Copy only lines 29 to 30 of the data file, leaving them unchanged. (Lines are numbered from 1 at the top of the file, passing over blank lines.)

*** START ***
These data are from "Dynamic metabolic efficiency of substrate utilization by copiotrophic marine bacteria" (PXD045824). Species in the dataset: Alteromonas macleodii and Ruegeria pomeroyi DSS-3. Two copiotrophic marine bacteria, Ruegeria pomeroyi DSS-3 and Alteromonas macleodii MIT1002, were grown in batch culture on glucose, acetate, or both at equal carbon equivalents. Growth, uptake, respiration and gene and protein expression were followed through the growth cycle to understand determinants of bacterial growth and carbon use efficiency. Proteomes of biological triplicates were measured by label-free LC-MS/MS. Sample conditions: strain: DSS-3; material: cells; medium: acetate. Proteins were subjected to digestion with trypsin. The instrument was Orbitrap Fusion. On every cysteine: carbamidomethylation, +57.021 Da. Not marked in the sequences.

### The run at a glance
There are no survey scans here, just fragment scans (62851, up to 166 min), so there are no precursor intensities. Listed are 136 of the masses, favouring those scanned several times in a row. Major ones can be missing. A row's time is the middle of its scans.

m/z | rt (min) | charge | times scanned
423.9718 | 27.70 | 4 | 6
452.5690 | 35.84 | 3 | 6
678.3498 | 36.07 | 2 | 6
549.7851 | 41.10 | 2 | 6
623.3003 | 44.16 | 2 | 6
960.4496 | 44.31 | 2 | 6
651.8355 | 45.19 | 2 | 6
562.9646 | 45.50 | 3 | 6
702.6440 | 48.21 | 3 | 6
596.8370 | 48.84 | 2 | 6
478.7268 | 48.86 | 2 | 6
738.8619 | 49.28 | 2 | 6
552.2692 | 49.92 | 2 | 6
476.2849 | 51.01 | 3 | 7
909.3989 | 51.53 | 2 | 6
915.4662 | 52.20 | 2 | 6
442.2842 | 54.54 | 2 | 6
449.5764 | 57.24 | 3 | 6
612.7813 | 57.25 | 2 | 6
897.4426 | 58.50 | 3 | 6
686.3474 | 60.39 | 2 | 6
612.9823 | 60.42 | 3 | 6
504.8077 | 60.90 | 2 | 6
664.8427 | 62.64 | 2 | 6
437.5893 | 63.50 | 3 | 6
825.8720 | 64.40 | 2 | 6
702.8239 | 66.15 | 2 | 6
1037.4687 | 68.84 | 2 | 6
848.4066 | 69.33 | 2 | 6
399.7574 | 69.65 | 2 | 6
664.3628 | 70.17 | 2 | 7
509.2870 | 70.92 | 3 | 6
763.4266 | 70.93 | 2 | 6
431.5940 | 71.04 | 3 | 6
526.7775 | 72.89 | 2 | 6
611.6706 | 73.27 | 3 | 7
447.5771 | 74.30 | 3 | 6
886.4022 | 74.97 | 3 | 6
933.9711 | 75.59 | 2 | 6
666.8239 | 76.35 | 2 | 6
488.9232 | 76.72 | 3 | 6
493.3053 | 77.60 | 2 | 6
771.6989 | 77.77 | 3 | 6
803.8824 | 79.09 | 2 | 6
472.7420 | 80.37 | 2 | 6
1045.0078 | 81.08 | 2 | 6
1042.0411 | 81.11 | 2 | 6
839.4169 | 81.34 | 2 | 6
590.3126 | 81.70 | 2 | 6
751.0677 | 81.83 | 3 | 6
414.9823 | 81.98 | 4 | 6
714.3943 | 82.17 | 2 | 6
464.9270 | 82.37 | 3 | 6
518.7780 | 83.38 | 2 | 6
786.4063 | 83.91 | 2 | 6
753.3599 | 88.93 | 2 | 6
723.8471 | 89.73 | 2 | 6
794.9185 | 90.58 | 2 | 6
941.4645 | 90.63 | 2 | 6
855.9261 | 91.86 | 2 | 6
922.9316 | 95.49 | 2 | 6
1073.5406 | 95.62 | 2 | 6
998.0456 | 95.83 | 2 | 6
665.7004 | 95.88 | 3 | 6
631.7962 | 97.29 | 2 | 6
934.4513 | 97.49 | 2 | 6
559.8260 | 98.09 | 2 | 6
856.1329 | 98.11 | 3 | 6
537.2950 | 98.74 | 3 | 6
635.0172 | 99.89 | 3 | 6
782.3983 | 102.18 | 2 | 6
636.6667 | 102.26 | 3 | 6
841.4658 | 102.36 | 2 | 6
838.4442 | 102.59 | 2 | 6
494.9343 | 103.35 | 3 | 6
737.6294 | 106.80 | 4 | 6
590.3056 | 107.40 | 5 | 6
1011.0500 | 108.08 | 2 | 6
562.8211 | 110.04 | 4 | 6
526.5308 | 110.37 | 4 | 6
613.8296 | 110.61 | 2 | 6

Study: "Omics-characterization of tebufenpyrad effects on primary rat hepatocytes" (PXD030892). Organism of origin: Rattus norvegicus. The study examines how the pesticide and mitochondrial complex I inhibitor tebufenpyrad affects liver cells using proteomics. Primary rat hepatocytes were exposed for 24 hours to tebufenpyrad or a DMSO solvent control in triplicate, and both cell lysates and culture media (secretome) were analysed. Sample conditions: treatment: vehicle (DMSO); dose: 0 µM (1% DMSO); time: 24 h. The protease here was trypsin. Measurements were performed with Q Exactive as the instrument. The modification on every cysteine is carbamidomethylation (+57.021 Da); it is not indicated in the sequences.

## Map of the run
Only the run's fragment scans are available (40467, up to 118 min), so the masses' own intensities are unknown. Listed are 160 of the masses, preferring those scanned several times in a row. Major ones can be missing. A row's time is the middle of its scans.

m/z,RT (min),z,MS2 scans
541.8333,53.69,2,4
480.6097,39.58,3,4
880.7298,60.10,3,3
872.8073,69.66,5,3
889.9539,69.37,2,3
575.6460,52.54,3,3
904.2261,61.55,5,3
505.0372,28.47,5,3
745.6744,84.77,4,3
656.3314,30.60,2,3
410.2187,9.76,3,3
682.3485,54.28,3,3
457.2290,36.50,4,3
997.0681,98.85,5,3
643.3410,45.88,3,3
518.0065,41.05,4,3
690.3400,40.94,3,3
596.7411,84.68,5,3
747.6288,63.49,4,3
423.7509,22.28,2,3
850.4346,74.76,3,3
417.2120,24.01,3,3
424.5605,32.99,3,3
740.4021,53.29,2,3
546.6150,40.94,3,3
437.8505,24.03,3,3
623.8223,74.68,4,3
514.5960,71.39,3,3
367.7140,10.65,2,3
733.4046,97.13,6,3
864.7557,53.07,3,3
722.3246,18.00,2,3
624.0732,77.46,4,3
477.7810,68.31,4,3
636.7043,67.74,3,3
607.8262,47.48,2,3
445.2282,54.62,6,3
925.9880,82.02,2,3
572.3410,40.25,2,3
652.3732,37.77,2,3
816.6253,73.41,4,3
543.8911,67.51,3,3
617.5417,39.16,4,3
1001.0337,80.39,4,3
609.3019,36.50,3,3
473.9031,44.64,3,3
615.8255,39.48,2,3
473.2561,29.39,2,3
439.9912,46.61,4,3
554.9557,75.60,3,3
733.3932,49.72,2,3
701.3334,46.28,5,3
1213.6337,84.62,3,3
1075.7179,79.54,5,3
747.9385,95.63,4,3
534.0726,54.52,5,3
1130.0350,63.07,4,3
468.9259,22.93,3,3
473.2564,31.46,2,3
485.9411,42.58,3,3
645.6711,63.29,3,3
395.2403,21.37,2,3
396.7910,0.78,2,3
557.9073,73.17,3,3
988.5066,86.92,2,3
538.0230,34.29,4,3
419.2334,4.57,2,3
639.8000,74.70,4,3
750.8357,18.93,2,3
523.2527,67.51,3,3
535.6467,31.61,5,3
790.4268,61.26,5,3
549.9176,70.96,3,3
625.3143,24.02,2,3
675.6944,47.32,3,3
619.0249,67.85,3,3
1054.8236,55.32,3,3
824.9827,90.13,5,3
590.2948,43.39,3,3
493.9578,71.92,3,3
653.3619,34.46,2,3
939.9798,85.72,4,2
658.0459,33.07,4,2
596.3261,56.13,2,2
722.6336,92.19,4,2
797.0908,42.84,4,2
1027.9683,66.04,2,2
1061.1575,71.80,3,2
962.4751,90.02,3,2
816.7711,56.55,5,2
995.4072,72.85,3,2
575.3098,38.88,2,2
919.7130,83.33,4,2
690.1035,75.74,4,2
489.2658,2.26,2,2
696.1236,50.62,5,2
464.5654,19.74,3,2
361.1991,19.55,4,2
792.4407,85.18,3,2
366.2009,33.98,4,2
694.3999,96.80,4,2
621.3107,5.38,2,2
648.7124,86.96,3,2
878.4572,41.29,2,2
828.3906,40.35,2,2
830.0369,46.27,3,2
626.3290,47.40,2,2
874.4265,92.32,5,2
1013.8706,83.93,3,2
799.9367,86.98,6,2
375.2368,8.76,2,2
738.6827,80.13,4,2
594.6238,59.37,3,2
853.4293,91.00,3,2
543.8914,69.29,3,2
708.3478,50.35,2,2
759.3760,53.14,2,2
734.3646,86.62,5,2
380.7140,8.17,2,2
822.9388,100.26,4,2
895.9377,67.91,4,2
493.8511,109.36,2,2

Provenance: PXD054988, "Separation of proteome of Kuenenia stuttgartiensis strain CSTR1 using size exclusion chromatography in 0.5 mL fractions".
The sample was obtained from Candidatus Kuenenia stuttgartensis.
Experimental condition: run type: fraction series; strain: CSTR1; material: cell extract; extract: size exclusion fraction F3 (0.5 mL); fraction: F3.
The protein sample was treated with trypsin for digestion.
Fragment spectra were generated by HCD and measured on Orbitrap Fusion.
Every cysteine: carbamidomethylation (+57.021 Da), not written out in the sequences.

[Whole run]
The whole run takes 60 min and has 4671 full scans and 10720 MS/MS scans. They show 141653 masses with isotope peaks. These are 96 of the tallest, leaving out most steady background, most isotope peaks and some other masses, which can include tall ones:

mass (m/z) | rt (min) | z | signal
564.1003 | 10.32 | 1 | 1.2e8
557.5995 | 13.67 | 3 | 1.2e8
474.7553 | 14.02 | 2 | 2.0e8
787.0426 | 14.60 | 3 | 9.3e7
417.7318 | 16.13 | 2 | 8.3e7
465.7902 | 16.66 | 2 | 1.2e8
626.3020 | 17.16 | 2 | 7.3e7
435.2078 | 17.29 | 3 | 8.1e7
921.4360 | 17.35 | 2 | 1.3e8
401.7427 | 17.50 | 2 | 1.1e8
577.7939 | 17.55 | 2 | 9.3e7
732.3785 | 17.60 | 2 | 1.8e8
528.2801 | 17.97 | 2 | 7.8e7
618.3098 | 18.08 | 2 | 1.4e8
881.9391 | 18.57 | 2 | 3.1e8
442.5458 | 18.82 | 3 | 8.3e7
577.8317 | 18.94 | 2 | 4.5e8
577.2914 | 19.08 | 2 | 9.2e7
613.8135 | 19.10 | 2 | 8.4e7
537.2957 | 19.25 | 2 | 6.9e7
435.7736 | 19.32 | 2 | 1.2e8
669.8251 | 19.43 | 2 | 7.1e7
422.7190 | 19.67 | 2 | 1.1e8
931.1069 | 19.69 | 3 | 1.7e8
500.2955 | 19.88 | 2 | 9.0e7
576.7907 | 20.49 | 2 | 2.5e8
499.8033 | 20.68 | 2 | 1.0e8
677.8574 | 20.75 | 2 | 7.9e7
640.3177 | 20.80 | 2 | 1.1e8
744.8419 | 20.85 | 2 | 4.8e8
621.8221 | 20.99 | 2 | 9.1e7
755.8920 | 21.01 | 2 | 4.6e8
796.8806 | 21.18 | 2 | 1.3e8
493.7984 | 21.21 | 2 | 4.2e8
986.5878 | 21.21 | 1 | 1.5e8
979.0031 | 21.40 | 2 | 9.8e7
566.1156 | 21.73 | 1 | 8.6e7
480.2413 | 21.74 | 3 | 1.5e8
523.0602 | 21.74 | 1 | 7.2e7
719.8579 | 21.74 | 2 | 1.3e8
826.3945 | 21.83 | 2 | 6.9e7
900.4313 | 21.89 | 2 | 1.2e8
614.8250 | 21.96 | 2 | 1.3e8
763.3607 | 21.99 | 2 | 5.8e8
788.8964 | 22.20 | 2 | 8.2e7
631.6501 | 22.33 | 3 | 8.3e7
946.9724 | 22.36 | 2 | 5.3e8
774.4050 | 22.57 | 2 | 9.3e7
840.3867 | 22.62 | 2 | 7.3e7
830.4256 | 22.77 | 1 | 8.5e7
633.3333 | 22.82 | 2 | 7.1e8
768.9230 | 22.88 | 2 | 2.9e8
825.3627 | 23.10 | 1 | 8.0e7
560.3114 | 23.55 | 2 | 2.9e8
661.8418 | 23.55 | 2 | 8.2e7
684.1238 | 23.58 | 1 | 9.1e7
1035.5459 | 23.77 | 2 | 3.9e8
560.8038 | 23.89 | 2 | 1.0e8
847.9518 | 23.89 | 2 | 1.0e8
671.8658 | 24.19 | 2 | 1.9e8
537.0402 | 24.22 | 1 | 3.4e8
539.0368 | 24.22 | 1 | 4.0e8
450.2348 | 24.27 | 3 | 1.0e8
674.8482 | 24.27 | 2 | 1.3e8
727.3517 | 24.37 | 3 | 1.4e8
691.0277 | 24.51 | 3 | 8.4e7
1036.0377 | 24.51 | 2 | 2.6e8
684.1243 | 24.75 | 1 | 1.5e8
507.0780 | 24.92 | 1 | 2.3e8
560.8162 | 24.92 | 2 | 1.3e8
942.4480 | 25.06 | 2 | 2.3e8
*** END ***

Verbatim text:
437.5893 | 63.50 | 3 | 6
825.8720 | 64.40 | 2 | 6